LOUISVILLE, Ky. (WDRB) -- Kentucky Attorney General Daniel Cameron released the names Thursday of the members who will serve on the Attorney General's Search Warrant Task Force.
Cameron established the task force through an executive order for the purpose of reviewing Kentucky's search warrant process. The team includes members of the community picked by the attorney general, lawmakers, state and local officials, prosecutors, law enforcement, and members representing the NAACP.
"The task force will develop best practices for the effective and safe execution of search warrants in the Commonwealth with the goal of establishing Kentucky's search warrant process as a national model," a news release states.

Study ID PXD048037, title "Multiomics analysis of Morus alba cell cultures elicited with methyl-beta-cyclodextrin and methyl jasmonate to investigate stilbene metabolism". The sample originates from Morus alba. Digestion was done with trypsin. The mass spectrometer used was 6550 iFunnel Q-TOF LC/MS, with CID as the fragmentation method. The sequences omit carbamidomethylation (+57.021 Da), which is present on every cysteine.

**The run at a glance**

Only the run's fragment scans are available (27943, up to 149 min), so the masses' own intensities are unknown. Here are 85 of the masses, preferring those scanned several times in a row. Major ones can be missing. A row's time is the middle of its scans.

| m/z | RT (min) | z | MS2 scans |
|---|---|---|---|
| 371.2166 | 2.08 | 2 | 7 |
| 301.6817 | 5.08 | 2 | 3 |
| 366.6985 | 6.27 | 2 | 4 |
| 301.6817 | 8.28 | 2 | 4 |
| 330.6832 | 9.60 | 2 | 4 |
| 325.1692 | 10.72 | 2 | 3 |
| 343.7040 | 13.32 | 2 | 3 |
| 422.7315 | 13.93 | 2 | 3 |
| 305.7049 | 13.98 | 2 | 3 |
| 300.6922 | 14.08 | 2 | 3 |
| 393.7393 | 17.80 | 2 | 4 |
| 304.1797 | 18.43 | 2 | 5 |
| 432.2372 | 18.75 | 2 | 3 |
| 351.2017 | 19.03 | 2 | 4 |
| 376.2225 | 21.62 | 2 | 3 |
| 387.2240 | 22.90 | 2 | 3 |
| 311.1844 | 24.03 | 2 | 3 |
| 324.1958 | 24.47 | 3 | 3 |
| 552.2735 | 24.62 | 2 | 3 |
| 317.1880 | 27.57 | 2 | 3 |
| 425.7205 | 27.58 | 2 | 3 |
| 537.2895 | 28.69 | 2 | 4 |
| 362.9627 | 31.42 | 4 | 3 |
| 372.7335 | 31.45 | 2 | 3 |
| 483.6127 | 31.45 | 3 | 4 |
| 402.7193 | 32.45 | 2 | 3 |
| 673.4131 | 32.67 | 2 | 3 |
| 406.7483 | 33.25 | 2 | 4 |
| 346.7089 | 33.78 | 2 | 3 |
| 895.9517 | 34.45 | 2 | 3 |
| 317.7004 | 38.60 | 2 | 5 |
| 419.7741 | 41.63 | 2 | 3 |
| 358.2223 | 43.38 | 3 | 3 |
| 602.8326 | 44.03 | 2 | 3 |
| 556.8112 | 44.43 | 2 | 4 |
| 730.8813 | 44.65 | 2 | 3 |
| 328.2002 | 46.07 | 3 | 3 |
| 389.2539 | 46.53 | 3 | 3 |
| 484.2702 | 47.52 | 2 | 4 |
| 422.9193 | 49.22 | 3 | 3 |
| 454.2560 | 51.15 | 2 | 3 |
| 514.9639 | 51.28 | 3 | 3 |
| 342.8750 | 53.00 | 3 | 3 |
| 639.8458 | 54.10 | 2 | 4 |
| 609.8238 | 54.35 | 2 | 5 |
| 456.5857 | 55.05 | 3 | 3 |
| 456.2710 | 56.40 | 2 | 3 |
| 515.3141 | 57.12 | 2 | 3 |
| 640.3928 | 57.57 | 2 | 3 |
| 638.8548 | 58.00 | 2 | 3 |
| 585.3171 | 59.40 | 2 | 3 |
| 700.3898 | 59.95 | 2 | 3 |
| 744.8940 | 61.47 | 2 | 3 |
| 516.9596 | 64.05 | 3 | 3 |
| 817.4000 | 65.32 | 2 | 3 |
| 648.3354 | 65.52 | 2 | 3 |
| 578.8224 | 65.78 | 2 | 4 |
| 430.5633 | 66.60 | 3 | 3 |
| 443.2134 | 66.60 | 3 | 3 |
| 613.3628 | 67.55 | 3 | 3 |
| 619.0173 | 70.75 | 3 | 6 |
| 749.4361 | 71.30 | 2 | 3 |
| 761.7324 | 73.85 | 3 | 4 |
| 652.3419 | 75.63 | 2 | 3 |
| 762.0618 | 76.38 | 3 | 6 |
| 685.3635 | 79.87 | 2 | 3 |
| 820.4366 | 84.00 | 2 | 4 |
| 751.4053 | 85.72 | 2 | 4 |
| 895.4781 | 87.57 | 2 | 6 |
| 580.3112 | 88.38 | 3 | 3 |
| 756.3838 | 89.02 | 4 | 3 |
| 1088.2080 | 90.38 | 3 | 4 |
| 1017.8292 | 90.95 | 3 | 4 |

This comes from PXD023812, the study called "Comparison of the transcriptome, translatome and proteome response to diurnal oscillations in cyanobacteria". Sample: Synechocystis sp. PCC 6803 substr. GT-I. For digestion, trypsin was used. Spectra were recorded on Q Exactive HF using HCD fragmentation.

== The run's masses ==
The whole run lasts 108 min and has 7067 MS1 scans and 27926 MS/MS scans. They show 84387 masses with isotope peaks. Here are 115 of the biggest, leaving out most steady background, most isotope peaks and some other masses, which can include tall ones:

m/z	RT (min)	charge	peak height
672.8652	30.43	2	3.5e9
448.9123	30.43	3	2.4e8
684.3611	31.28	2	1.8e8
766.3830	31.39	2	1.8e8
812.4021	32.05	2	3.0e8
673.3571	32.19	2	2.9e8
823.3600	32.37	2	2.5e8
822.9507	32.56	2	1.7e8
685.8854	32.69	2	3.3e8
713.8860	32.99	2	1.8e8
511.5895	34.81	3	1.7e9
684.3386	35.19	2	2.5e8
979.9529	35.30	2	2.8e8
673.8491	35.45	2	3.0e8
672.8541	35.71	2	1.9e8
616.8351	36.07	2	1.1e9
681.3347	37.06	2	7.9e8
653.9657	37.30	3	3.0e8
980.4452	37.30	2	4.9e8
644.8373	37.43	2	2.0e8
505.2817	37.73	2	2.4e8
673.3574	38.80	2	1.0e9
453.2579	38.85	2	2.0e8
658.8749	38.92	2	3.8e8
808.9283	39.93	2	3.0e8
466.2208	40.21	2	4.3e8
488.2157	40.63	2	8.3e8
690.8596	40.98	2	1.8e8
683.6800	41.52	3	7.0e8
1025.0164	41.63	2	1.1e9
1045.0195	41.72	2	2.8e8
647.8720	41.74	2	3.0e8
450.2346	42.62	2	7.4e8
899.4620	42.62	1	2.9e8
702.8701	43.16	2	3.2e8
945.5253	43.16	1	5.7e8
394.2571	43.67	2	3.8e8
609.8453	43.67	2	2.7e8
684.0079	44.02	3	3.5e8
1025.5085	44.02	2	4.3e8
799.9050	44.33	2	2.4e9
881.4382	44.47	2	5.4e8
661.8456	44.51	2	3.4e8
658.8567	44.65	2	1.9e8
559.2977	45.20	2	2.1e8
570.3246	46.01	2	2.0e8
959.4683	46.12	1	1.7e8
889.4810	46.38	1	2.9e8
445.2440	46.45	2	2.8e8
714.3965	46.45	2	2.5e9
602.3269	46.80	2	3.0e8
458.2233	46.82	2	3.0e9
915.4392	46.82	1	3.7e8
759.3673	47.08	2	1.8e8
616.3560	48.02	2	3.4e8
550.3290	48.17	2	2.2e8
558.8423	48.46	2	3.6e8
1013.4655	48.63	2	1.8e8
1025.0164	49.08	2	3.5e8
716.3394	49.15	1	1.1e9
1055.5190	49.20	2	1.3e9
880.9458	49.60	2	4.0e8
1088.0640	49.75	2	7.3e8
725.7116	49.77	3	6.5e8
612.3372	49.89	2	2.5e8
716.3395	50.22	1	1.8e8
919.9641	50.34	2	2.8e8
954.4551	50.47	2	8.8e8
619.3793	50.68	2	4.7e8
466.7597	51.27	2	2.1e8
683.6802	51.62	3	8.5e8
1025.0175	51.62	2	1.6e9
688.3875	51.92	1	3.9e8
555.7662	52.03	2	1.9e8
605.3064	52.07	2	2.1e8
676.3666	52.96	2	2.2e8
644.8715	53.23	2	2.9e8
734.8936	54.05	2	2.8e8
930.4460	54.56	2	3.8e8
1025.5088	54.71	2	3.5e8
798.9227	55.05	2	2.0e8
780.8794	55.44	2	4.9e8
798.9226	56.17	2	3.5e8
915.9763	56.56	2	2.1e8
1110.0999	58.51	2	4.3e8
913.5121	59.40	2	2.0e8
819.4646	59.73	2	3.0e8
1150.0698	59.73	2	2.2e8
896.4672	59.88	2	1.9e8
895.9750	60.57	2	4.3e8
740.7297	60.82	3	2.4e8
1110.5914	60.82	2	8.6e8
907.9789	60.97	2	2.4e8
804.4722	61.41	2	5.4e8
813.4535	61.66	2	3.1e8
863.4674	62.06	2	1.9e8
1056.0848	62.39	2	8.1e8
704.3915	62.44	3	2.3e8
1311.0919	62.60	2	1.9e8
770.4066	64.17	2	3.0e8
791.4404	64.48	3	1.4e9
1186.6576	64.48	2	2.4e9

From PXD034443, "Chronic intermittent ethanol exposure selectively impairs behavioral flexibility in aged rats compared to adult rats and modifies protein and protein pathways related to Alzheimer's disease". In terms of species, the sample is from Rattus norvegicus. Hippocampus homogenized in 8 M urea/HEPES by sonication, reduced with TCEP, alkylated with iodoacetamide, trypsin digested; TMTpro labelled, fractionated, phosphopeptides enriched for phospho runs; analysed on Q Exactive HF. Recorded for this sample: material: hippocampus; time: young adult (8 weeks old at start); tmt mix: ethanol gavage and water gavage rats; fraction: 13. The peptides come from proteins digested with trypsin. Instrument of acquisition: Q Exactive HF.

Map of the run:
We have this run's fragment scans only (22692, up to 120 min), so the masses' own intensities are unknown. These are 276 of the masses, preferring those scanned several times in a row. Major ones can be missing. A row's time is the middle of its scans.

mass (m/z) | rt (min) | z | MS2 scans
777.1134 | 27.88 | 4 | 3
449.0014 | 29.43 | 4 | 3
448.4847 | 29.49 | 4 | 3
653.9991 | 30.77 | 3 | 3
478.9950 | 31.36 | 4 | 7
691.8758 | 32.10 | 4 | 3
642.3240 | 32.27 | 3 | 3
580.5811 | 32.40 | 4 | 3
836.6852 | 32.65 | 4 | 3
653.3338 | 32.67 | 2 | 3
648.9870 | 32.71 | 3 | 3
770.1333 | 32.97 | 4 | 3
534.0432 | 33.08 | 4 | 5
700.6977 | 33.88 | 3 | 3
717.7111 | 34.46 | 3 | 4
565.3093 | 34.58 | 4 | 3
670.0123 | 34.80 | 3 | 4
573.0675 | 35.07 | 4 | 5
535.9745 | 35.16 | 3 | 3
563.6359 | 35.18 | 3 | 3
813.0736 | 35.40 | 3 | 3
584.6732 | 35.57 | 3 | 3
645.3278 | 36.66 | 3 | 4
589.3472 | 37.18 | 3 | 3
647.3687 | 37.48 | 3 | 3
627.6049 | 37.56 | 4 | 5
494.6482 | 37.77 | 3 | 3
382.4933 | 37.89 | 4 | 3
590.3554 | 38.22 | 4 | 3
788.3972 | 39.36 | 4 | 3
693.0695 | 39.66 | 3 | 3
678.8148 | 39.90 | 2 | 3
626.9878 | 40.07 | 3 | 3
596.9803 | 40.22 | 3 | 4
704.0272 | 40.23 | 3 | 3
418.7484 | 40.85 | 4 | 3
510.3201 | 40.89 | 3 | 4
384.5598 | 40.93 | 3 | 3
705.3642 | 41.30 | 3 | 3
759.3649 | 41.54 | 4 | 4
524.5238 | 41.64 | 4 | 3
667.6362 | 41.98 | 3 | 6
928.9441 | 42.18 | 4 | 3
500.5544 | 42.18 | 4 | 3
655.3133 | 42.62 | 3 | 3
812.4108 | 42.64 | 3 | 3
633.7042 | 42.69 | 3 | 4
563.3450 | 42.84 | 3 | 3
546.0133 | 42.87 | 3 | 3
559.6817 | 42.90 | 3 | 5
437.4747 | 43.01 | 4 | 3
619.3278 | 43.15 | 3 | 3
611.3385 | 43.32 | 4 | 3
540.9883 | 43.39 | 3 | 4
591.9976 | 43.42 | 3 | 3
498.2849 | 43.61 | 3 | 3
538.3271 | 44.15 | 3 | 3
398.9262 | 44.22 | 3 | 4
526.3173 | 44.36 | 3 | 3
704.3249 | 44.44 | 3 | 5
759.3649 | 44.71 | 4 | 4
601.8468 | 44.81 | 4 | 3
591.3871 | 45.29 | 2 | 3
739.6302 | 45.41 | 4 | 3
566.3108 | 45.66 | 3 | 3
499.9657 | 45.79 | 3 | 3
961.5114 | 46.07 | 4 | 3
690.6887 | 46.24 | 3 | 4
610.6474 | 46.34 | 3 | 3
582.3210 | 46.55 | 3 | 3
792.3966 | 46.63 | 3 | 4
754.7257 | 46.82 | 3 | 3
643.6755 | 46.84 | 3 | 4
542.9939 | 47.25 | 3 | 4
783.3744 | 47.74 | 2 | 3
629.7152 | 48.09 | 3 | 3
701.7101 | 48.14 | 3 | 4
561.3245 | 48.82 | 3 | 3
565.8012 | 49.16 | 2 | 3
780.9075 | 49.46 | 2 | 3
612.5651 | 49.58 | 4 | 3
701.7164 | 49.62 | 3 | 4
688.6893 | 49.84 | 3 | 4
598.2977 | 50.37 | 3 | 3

The following individuals will serve on the task force:
- Denise Bentley, former Democratic Louisville Metro Councilwoman, Legislative Assistant to Metro Council District 5, representing citizens at-large.
- Lieutenant Bryan Bogard, Covington Police Department, representing the Kentucky Fraternal Order of Police.
- Colonel Phillip Burnett Jr., Commissioner, Kentucky State Police
- Judge Foster Cotthoff, District Court Judge, 3rd Judicial District, Christian County, representing the Kentucky Court of Justice
- Judge Charles Cunningham, Circuit Court Judge, 30th Judicial Circuit, Jefferson County, representing the Kentucky Court of Justice
- Jeff Gregory, Mayor, City of Elizabethtown, representing the Kentucky League of Cities
- Nicolai Jilek, Commissioner, Kentucky Department of Criminal Justice Training